|The tour in Madagascar continues to the south, and descending from the plateau center. A wide valley is home to the city of Ambalavao, known for the presence of the only vineyards in Madagascar and for the production of a particular paper made from the bark of a tree, as if it were a papyrus.|
in Madagascar. Madagascar is not definitely known for the production of
wine, however this activity exists only along certain valleys in the
center of the country, where the right conditions occur. The grape
harvest generally occurs in January.
winery is equipped with concrete barrels and bottling is done
completely by hand. Wine is used only for domestic consumption in
Madagascar and is not exported. White wine, red wine and brandy are
Ambalavao tour continues with a visit to a small family run business
where silk is worked from the cocoon, to get to the final fabric.
|The cocoons properly prepared, are boiled for three days before being hung out to dry.|
|The raw silk thus obtained is spun with a patient manual labor.|
|The ball of silk obtained is then colored using exclusively natural dyes of plant origin.
|Finally, with this rudimentary weaving machine, the thread is woven to form the desired tissue.|
|The Ambalavao tour continues with a visit to a factory that produces a very special paper (antaimoro paper, similar to parchment) from the bark of AVOHA, a shrub that lives in southern Madagascar. The bark is collected and compressed into cylindrical parts, before being sent to Ambalavao for processing. In the photo above, the tree of AVOHA and its trunk with bark (after the collection of the bark the plant does not die, but it is able to generate additional bark for the next cycle).|
|The bark is boiled for 3-4 hours.|
boiling, the bark is beaten until you get a paste-like consistency and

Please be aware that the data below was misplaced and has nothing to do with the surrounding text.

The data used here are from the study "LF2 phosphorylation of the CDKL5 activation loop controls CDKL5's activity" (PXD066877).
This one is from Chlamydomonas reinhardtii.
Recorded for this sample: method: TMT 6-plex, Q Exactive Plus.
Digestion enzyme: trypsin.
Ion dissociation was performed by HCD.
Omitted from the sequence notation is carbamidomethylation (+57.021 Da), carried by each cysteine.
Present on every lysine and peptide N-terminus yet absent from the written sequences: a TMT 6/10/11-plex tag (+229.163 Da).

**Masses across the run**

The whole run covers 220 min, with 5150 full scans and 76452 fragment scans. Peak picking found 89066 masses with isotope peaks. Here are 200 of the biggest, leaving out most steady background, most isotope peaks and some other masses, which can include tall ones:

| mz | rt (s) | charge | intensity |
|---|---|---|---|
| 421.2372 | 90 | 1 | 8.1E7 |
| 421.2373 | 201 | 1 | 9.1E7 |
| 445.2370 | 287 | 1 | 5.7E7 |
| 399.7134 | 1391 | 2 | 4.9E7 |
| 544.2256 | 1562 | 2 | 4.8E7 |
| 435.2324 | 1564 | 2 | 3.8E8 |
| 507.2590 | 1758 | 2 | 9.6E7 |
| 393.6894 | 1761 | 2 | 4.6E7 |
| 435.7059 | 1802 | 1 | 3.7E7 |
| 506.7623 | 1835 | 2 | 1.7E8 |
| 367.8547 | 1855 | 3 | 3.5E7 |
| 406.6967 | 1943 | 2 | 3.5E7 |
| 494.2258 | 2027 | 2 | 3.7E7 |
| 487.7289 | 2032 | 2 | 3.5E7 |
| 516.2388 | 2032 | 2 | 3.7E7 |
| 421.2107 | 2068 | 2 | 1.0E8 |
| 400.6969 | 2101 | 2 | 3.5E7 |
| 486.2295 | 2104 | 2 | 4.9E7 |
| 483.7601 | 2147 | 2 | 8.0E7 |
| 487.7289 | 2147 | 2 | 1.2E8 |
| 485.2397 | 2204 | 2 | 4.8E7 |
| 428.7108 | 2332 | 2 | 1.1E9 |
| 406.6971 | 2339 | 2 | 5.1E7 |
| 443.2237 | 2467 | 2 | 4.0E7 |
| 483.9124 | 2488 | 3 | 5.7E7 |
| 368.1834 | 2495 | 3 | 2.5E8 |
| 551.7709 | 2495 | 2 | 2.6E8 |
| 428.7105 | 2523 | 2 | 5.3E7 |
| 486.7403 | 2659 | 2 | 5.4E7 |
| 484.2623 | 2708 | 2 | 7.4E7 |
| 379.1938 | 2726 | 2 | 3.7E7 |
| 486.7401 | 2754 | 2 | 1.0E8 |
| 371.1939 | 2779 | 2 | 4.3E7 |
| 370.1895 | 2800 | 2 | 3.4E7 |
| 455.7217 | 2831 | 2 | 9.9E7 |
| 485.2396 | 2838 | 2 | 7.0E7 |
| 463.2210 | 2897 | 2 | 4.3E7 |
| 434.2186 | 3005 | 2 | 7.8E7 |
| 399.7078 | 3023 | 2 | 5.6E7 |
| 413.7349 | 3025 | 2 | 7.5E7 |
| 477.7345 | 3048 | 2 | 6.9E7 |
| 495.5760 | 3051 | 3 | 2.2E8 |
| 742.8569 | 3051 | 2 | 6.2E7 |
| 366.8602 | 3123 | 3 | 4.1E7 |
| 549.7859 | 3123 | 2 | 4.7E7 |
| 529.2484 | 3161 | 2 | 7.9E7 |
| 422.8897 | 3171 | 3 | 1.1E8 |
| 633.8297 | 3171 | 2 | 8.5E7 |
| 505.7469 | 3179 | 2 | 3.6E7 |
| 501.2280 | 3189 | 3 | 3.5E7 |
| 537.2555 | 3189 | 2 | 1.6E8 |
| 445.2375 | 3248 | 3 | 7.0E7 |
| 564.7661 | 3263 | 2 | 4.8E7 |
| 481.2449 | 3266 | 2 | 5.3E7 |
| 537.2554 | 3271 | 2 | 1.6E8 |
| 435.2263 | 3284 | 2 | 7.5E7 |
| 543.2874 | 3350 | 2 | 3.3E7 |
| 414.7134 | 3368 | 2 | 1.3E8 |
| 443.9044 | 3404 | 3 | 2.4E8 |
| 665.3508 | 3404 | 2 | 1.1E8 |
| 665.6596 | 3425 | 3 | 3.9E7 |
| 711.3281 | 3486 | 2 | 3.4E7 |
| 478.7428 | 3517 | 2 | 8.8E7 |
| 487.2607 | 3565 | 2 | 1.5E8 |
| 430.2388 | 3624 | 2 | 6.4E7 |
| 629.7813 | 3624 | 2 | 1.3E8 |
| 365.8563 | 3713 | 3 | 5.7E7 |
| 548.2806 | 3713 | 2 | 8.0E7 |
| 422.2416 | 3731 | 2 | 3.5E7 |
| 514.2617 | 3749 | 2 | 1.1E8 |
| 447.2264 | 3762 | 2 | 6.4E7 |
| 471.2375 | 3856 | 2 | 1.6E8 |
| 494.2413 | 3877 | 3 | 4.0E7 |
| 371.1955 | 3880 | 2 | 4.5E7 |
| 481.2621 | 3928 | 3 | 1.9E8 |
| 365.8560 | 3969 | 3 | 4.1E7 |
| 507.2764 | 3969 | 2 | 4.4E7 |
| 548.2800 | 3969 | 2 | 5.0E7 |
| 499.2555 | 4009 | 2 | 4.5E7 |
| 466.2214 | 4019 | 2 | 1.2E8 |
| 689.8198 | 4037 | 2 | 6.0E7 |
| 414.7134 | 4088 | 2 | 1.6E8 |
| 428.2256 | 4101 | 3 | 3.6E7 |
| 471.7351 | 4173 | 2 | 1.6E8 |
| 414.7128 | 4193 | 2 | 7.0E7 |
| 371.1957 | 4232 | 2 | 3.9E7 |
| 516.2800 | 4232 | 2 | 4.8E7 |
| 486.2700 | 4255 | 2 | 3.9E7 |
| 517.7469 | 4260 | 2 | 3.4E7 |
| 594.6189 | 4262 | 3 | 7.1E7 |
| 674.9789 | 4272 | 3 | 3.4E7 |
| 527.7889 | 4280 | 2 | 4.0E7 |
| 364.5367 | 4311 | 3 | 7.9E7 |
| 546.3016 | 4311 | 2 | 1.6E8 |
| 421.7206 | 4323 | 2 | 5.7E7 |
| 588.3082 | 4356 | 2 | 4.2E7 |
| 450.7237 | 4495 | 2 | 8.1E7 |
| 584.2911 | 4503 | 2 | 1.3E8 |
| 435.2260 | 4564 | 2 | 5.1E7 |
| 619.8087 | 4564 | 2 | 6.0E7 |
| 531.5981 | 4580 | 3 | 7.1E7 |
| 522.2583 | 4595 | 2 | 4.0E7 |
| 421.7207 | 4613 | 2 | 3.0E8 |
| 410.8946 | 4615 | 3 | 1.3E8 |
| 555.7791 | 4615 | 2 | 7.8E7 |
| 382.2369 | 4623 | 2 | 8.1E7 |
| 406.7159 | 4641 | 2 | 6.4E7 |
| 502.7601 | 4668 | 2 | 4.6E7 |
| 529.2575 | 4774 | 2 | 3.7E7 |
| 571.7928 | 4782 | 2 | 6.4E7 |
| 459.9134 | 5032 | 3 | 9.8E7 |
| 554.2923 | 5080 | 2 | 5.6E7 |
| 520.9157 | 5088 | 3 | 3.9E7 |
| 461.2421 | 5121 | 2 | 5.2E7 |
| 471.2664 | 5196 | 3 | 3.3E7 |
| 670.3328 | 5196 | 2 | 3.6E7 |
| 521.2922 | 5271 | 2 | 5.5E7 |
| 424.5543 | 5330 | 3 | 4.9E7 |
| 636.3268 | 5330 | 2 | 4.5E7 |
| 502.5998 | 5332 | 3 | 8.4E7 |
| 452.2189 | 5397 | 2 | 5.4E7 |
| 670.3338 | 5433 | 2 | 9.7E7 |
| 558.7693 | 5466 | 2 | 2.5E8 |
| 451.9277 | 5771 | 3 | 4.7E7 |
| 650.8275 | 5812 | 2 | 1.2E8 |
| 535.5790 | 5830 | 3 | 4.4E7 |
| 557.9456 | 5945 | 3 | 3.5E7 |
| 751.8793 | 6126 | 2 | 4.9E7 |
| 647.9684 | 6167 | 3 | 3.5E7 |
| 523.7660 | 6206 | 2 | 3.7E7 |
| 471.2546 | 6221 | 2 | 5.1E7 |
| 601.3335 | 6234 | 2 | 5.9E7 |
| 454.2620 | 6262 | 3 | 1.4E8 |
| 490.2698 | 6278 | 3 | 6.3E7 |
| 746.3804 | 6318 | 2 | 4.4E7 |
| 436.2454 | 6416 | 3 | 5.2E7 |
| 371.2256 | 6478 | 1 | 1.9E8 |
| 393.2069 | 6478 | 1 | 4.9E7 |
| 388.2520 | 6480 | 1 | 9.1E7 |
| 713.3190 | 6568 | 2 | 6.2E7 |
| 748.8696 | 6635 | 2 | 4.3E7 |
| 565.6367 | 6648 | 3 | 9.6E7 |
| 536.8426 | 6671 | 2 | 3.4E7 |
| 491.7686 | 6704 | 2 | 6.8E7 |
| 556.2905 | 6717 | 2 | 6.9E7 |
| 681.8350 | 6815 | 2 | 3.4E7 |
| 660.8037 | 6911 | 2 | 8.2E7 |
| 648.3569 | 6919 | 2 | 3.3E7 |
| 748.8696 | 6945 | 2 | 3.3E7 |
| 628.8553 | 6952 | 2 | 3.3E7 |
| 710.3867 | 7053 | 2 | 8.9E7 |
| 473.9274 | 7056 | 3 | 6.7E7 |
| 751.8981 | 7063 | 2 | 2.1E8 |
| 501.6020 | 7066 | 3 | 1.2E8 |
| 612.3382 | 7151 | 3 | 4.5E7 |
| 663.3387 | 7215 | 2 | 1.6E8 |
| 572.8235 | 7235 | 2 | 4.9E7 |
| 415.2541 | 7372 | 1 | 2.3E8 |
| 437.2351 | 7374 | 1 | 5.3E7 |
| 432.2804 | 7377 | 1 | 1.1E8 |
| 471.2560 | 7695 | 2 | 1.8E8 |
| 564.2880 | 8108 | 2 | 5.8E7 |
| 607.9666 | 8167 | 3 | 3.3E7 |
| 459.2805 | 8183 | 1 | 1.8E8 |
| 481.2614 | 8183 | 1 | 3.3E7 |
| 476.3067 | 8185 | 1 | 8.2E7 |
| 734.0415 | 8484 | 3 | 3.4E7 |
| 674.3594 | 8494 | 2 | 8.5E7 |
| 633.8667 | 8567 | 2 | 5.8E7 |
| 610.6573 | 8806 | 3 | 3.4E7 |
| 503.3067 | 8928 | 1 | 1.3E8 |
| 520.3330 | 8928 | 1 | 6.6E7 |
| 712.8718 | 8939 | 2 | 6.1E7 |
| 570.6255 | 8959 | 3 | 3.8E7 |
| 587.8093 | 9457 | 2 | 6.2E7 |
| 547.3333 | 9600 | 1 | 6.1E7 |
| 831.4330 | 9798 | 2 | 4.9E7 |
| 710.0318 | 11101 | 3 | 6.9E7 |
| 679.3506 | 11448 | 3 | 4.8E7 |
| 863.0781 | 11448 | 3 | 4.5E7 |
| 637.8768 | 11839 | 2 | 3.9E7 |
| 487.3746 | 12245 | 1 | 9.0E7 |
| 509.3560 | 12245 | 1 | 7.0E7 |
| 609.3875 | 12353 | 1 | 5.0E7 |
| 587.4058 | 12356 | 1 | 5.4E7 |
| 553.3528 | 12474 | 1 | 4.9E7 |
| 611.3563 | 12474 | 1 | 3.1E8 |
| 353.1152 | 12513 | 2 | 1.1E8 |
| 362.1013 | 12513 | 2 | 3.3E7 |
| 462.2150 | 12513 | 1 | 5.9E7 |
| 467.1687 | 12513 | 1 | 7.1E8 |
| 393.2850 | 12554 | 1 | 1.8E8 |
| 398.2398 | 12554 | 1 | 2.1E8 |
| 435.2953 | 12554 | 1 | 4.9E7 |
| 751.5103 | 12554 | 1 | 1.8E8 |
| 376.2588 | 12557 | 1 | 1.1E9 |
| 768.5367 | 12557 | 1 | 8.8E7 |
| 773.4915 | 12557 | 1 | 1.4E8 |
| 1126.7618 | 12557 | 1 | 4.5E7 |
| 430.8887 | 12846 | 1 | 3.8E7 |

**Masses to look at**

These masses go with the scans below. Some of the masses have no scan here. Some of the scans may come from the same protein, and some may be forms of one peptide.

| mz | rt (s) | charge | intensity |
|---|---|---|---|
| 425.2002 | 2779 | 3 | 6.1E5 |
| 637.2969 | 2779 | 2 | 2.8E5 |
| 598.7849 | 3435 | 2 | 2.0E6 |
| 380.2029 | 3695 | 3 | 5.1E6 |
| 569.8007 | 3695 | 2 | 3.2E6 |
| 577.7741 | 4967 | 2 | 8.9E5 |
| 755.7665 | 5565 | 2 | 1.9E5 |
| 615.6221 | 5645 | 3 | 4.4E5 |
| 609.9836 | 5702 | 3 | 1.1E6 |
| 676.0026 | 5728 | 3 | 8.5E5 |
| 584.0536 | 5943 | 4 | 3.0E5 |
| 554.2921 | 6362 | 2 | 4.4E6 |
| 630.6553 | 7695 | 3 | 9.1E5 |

texture you want. So, a ball of dough weighing 400 grams (picture
above) is produced . Subsequently, the ball of dough is dissolved
within a shape, where it is deposited in the form of a thin layer
(picture on the right).
antaimoro paper is then cut into sheets of the desired size and
decorations are applied using fresh flower petals. The work is then
exposed outdoors to allow complete drying.
Photo of antaimoro paper.
|Finally it is then packaged for sale, creating squares, postcards and envelopes. At present, the paper antaimoro is used only for decorative purposes, and not as a support for writing as it was in origin.|
|Photo Ambalavao. In Ambalavao I find big trees of Poinsettia (Euphorbia pulcherrima or Poinsettia)|
|Continuing the journey in Madagascar to the south, shortly after Ambalavao, I visit a market of zebu, which normally is held on Wednesday of each week (subject to be extended to Thursday if there were more animals to sell, as in this case). Remember that the zebu is a massive bovine for meat and work ,extremely important for the domestic economy of Madagascar. The animal is provided with a kind of hump just behind the withers, which constitutes an accumulation of fat which makes this bovine particularly resistant to drought.|
|Zebu market photos. The price of a zebu adult is around 330 Euro with the current exchange rate.|
|I reach the small park of Anja, where I come immediately across a chameleon perfectly camouflaged with the bark of this shrub.|
|The head of this chameleon resembles' that of the fearsome T-Rex.
|A colony of strange insects moves along a branch.|
|Two small tree frogs the size of a fingernail.|
|A strange insect.|
the main attraction of the park of Anja, in south-central Madagascar,
are the catta lemurs, also known as the ring-tailed lemurs (Lemur catta)
|Photo of lemur catta.|
|Unlike other lemurs that are able to extract enough water from the plant products they eat, the ring-tailed lemur prefers to drink and this puddle becomes the drinking point for this group of animals.|
|Photo of Lemur catta. After drinking, this ring-tailed lemur licks its whiskers before shaking the excess water from his face.|
|Another photo of lemur katta.|
|Photo of ring-tailed lemur. The lemur katta is medium in size, has strictly diurnal habits and is quite widespread throughout the southern Madagascar, however, the IUCN classifies it as "nearly threatened" due to deforestation.|
|The journey continues towards Isalo, leaving the wettest area of eastern Madagascar and entering a kind of arid savannah.|